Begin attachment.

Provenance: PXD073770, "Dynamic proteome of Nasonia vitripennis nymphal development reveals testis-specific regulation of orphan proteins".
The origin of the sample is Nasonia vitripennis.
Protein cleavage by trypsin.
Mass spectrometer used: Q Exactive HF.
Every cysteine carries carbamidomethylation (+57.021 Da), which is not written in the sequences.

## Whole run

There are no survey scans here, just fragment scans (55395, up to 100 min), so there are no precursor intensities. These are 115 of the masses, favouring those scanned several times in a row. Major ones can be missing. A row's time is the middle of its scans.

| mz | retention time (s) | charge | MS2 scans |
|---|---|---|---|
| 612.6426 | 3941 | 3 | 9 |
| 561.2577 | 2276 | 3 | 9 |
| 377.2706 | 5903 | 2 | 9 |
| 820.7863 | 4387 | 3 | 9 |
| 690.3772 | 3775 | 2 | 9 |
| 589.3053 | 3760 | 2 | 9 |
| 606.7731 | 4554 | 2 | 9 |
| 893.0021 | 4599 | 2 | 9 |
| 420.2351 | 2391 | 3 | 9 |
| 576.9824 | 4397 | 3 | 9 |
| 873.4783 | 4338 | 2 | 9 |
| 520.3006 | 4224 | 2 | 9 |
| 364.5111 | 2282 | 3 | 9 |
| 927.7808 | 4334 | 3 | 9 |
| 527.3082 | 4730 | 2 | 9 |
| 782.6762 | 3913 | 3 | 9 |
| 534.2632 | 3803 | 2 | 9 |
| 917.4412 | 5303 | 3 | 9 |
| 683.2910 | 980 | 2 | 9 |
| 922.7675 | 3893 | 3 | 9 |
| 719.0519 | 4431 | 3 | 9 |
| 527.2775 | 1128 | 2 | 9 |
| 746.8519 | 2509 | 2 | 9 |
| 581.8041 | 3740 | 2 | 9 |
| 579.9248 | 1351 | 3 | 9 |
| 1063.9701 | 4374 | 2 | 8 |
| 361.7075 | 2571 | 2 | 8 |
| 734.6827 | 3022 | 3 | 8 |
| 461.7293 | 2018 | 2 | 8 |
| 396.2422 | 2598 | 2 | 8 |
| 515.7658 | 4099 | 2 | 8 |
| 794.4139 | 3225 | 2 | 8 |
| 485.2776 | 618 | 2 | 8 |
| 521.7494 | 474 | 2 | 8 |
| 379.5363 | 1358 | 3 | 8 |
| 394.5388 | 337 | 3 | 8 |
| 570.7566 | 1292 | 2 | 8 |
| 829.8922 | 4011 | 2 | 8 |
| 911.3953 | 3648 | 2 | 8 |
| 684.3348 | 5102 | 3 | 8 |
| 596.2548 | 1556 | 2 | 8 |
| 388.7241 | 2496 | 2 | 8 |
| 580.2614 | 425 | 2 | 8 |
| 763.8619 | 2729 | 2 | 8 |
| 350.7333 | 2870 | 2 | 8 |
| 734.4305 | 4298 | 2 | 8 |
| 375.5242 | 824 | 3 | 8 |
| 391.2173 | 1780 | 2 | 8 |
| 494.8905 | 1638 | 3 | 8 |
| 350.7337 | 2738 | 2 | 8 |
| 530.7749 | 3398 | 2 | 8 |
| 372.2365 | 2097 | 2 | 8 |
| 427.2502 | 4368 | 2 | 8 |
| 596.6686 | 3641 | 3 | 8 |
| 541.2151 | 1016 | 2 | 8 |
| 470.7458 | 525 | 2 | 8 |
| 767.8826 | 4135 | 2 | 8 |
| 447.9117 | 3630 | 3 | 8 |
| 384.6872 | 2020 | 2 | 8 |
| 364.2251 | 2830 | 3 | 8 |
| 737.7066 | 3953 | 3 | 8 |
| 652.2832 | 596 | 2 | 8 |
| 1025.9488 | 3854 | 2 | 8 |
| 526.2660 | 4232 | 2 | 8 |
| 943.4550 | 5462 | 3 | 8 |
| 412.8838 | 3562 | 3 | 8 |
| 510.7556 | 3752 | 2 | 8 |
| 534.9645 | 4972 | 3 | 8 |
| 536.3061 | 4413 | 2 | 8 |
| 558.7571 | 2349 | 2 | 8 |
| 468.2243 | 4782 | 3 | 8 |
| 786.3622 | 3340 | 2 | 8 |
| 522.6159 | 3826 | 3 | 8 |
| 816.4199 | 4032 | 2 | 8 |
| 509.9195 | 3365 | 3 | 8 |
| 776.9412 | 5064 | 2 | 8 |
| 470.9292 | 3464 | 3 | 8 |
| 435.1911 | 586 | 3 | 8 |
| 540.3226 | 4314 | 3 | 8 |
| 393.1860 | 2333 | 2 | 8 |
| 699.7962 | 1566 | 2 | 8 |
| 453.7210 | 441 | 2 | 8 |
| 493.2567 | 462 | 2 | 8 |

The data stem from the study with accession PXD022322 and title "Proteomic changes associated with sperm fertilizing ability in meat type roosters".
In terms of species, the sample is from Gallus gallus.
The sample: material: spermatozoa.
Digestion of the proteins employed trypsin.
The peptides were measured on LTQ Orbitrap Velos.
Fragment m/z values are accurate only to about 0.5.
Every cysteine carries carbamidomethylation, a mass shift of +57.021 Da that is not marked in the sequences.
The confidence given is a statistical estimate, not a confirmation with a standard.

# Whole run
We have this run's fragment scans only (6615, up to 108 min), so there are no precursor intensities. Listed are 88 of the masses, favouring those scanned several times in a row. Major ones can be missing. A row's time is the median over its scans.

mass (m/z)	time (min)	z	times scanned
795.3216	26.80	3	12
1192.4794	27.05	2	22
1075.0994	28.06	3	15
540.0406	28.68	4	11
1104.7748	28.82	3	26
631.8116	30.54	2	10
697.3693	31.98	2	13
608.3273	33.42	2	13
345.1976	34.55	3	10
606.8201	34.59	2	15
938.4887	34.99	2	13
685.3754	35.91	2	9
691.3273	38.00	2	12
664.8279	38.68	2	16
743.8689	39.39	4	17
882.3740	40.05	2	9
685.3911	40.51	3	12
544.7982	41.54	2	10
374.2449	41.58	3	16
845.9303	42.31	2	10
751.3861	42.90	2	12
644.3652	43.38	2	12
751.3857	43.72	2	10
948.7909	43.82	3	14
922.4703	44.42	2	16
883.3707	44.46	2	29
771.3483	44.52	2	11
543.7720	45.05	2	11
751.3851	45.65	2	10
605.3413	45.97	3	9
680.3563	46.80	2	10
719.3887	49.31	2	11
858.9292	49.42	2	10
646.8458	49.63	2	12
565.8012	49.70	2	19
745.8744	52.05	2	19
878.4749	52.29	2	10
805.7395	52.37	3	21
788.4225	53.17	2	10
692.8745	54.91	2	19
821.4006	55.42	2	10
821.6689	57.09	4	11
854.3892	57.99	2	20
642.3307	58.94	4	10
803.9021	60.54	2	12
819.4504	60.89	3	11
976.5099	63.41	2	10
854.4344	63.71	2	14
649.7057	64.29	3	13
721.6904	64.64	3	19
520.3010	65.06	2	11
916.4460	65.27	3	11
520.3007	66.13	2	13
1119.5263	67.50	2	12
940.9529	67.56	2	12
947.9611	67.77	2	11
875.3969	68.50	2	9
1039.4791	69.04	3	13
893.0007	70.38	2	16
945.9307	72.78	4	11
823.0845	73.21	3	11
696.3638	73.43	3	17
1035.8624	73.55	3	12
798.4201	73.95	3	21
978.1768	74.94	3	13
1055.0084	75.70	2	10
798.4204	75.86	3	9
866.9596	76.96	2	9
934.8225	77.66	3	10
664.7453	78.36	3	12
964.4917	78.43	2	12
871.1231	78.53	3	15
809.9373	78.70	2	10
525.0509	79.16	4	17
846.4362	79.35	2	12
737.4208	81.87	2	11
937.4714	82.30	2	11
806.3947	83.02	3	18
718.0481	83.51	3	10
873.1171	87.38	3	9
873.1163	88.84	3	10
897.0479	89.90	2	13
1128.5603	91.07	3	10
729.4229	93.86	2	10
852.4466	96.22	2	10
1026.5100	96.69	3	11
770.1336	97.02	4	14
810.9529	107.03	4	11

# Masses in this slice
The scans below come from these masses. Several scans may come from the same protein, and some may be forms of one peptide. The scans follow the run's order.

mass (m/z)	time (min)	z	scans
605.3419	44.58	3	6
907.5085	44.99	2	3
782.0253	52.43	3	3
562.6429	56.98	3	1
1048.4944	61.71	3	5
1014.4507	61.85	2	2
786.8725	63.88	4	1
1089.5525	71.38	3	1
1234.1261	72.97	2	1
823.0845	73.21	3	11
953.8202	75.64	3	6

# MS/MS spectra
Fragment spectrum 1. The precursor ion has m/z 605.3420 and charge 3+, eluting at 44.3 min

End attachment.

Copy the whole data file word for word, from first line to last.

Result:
Provenance: PXD073770, "Dynamic proteome of Nasonia vitripennis nymphal development reveals testis-specific regulation of orphan proteins".
The origin of the sample is Nasonia vitripennis.
Protein cleavage by trypsin.
Mass spectrometer used: Q Exactive HF.
Every cysteine carries carbamidomethylation (+57.021 Da), which is not written in the sequences.

## Whole run

There are no survey scans here, just fragment scans (55395, up to 100 min), so there are no precursor intensities. These are 115 of the masses, favouring those scanned several times in a row. Major ones can be missing. A row's time is the middle of its scans.

| mz | retention time (s) | charge | MS2 scans |
|---|---|---|---|
| 612.6426 | 3941 | 3 | 9 |
| 561.2577 | 2276 | 3 | 9 |
| 377.2706 | 5903 | 2 | 9 |
| 820.7863 | 4387 | 3 | 9 |
| 690.3772 | 3775 | 2 | 9 |
| 589.3053 | 3760 | 2 | 9 |
| 606.7731 | 4554 | 2 | 9 |
| 893.0021 | 4599 | 2 | 9 |
| 420.2351 | 2391 | 3 | 9 |
| 576.9824 | 4397 | 3 | 9 |
| 873.4783 | 4338 | 2 | 9 |
| 520.3006 | 4224 | 2 | 9 |
| 364.5111 | 2282 | 3 | 9 |
| 927.7808 | 4334 | 3 | 9 |
| 527.3082 | 4730 | 2 | 9 |
| 782.6762 | 3913 | 3 | 9 |
| 534.2632 | 3803 | 2 | 9 |
| 917.4412 | 5303 | 3 | 9 |
| 683.2910 | 980 | 2 | 9 |
| 922.7675 | 3893 | 3 | 9 |
| 719.0519 | 4431 | 3 | 9 |
| 527.2775 | 1128 | 2 | 9 |
| 746.8519 | 2509 | 2 | 9 |
| 581.8041 | 3740 | 2 | 9 |
| 579.9248 | 1351 | 3 | 9 |
| 1063.9701 | 4374 | 2 | 8 |
| 361.7075 | 2571 | 2 | 8 |
| 734.6827 | 3022 | 3 | 8 |
| 461.7293 | 2018 | 2 | 8 |
| 396.2422 | 2598 | 2 | 8 |
| 515.7658 | 4099 | 2 | 8 |
| 794.4139 | 3225 | 2 | 8 |
| 485.2776 | 618 | 2 | 8 |
| 521.7494 | 474 | 2 | 8 |
| 379.5363 | 1358 | 3 | 8 |
| 394.5388 | 337 | 3 | 8 |
| 570.7566 | 1292 | 2 | 8 |
| 829.8922 | 4011 | 2 | 8 |
| 911.3953 | 3648 | 2 | 8 |
| 684.3348 | 5102 | 3 | 8 |
| 596.2548 | 1556 | 2 | 8 |
| 388.7241 | 2496 | 2 | 8 |
| 580.2614 | 425 | 2 | 8 |
| 763.8619 | 2729 | 2 | 8 |
| 350.7333 | 2870 | 2 | 8 |
| 734.4305 | 4298 | 2 | 8 |
| 375.5242 | 824 | 3 | 8 |
| 391.2173 | 1780 | 2 | 8 |
| 494.8905 | 1638 | 3 | 8 |
| 350.7337 | 2738 | 2 | 8 |
| 530.7749 | 3398 | 2 | 8 |
| 372.2365 | 2097 | 2 | 8 |
| 427.2502 | 4368 | 2 | 8 |
| 596.6686 | 3641 | 3 | 8 |
| 541.2151 | 1016 | 2 | 8 |
| 470.7458 | 525 | 2 | 8 |
| 767.8826 | 4135 | 2 | 8 |
| 447.9117 | 3630 | 3 | 8 |
| 384.6872 | 2020 | 2 | 8 |
| 364.2251 | 2830 | 3 | 8 |
| 737.7066 | 3953 | 3 | 8 |
| 652.2832 | 596 | 2 | 8 |
| 1025.9488 | 3854 | 2 | 8 |
| 526.2660 | 4232 | 2 | 8 |
| 943.4550 | 5462 | 3 | 8 |
| 412.8838 | 3562 | 3 | 8 |
| 510.7556 | 3752 | 2 | 8 |
| 534.9645 | 4972 | 3 | 8 |
| 536.3061 | 4413 | 2 | 8 |
| 558.7571 | 2349 | 2 | 8 |
| 468.2243 | 4782 | 3 | 8 |
| 786.3622 | 3340 | 2 | 8 |
| 522.6159 | 3826 | 3 | 8 |
| 816.4199 | 4032 | 2 | 8 |
| 509.9195 | 3365 | 3 | 8 |
| 776.9412 | 5064 | 2 | 8 |
| 470.9292 | 3464 | 3 | 8 |
| 435.1911 | 586 | 3 | 8 |
| 540.3226 | 4314 | 3 | 8 |
| 393.1860 | 2333 | 2 | 8 |
| 699.7962 | 1566 | 2 | 8 |
| 453.7210 | 441 | 2 | 8 |
| 493.2567 | 462 | 2 | 8 |

The data stem from the study with accession PXD022322 and title "Proteomic changes associated with sperm fertilizing ability in meat type roosters".
In terms of species, the sample is from Gallus gallus.
The sample: material: spermatozoa.
Digestion of the proteins employed trypsin.
The peptides were measured on LTQ Orbitrap Velos.
Fragment m/z values are accurate only to about 0.5.
Every cysteine carries carbamidomethylation, a mass shift of +57.021 Da that is not marked in the sequences.
The confidence given is a statistical estimate, not a confirmation with a standard.

# Whole run
We have this run's fragment scans only (6615, up to 108 min), so there are no precursor intensities. Listed are 88 of the masses, favouring those scanned several times in a row. Major ones can be missing. A row's time is the median over its scans.

mass (m/z)	time (min)	z	times scanned
795.3216	26.80	3	12
1192.4794	27.05	2	22
1075.0994	28.06	3	15
540.0406	28.68	4	11
1104.7748	28.82	3	26
631.8116	30.54	2	10
697.3693	31.98	2	13
608.3273	33.42	2	13
345.1976	34.55	3	10
606.8201	34.59	2	15
938.4887	34.99	2	13
685.3754	35.91	2	9
691.3273	38.00	2	12
664.8279	38.68	2	16
743.8689	39.39	4	17
882.3740	40.05	2	9
685.3911	40.51	3	12
544.7982	41.54	2	10
374.2449	41.58	3	16
845.9303	42.31	2	10
751.3861	42.90	2	12
644.3652	43.38	2	12
751.3857	43.72	2	10
948.7909	43.82	3	14
922.4703	44.42	2	16
883.3707	44.46	2	29
771.3483	44.52	2	11
543.7720	45.05	2	11
751.3851	45.65	2	10
605.3413	45.97	3	9
680.3563	46.80	2	10
719.3887	49.31	2	11
858.9292	49.42	2	10
646.8458	49.63	2	12
565.8012	49.70	2	19
745.8744	52.05	2	19
878.4749	52.29	2	10
805.7395	52.37	3	21
788.4225	53.17	2	10
692.8745	54.91	2	19
821.4006	55.42	2	10
821.6689	57.09	4	11
854.3892	57.99	2	20
642.3307	58.94	4	10
803.9021	60.54	2	12
819.4504	60.89	3	11
976.5099	63.41	2	10
854.4344	63.71	2	14
649.7057	64.29	3	13
721.6904	64.64	3	19
520.3010	65.06	2	11
916.4460	65.27	3	11
520.3007	66.13	2	13
1119.5263	67.50	2	12
940.9529	67.56	2	12
947.9611	67.77	2	11
875.3969	68.50	2	9
1039.4791	69.04	3	13
893.0007	70.38	2	16
945.9307	72.78	4	11
823.0845	73.21	3	11
696.3638	73.43	3	17
1035.8624	73.55	3	12
798.4201	73.95	3	21
978.1768	74.94	3	13
1055.0084	75.70	2	10
798.4204	75.86	3	9
866.9596	76.96	2	9
934.8225	77.66	3	10
664.7453	78.36	3	12
964.4917	78.43	2	12
871.1231	78.53	3	15
809.9373	78.70	2	10
525.0509	79.16	4	17
846.4362	79.35	2	12
737.4208	81.87	2	11
937.4714	82.30	2	11
806.3947	83.02	3	18
718.0481	83.51	3	10
873.1171	87.38	3	9
873.1163	88.84	3	10
897.0479	89.90	2	13
1128.5603	91.07	3	10
729.4229	93.86	2	10
852.4466	96.22	2	10
1026.5100	96.69	3	11
770.1336	97.02	4	14
810.9529	107.03	4	11

# Masses in this slice
The scans below come from these masses. Several scans may come from the same protein, and some may be forms of one peptide. The scans follow the run's order.

mass (m/z)	time (min)	z	scans
605.3419	44.58	3	6
907.5085	44.99	2	3
782.0253	52.43	3	3
562.6429	56.98	3	1
1048.4944	61.71	3	5
1014.4507	61.85	2	2
786.8725	63.88	4	1
1089.5525	71.38	3	1
1234.1261	72.97	2	1
823.0845	73.21	3	11
953.8202	75.64	3	6

# MS/MS spectra
Fragment spectrum 1. The precursor ion has m/z 605.3420 and charge 3+, eluting at 44.3 min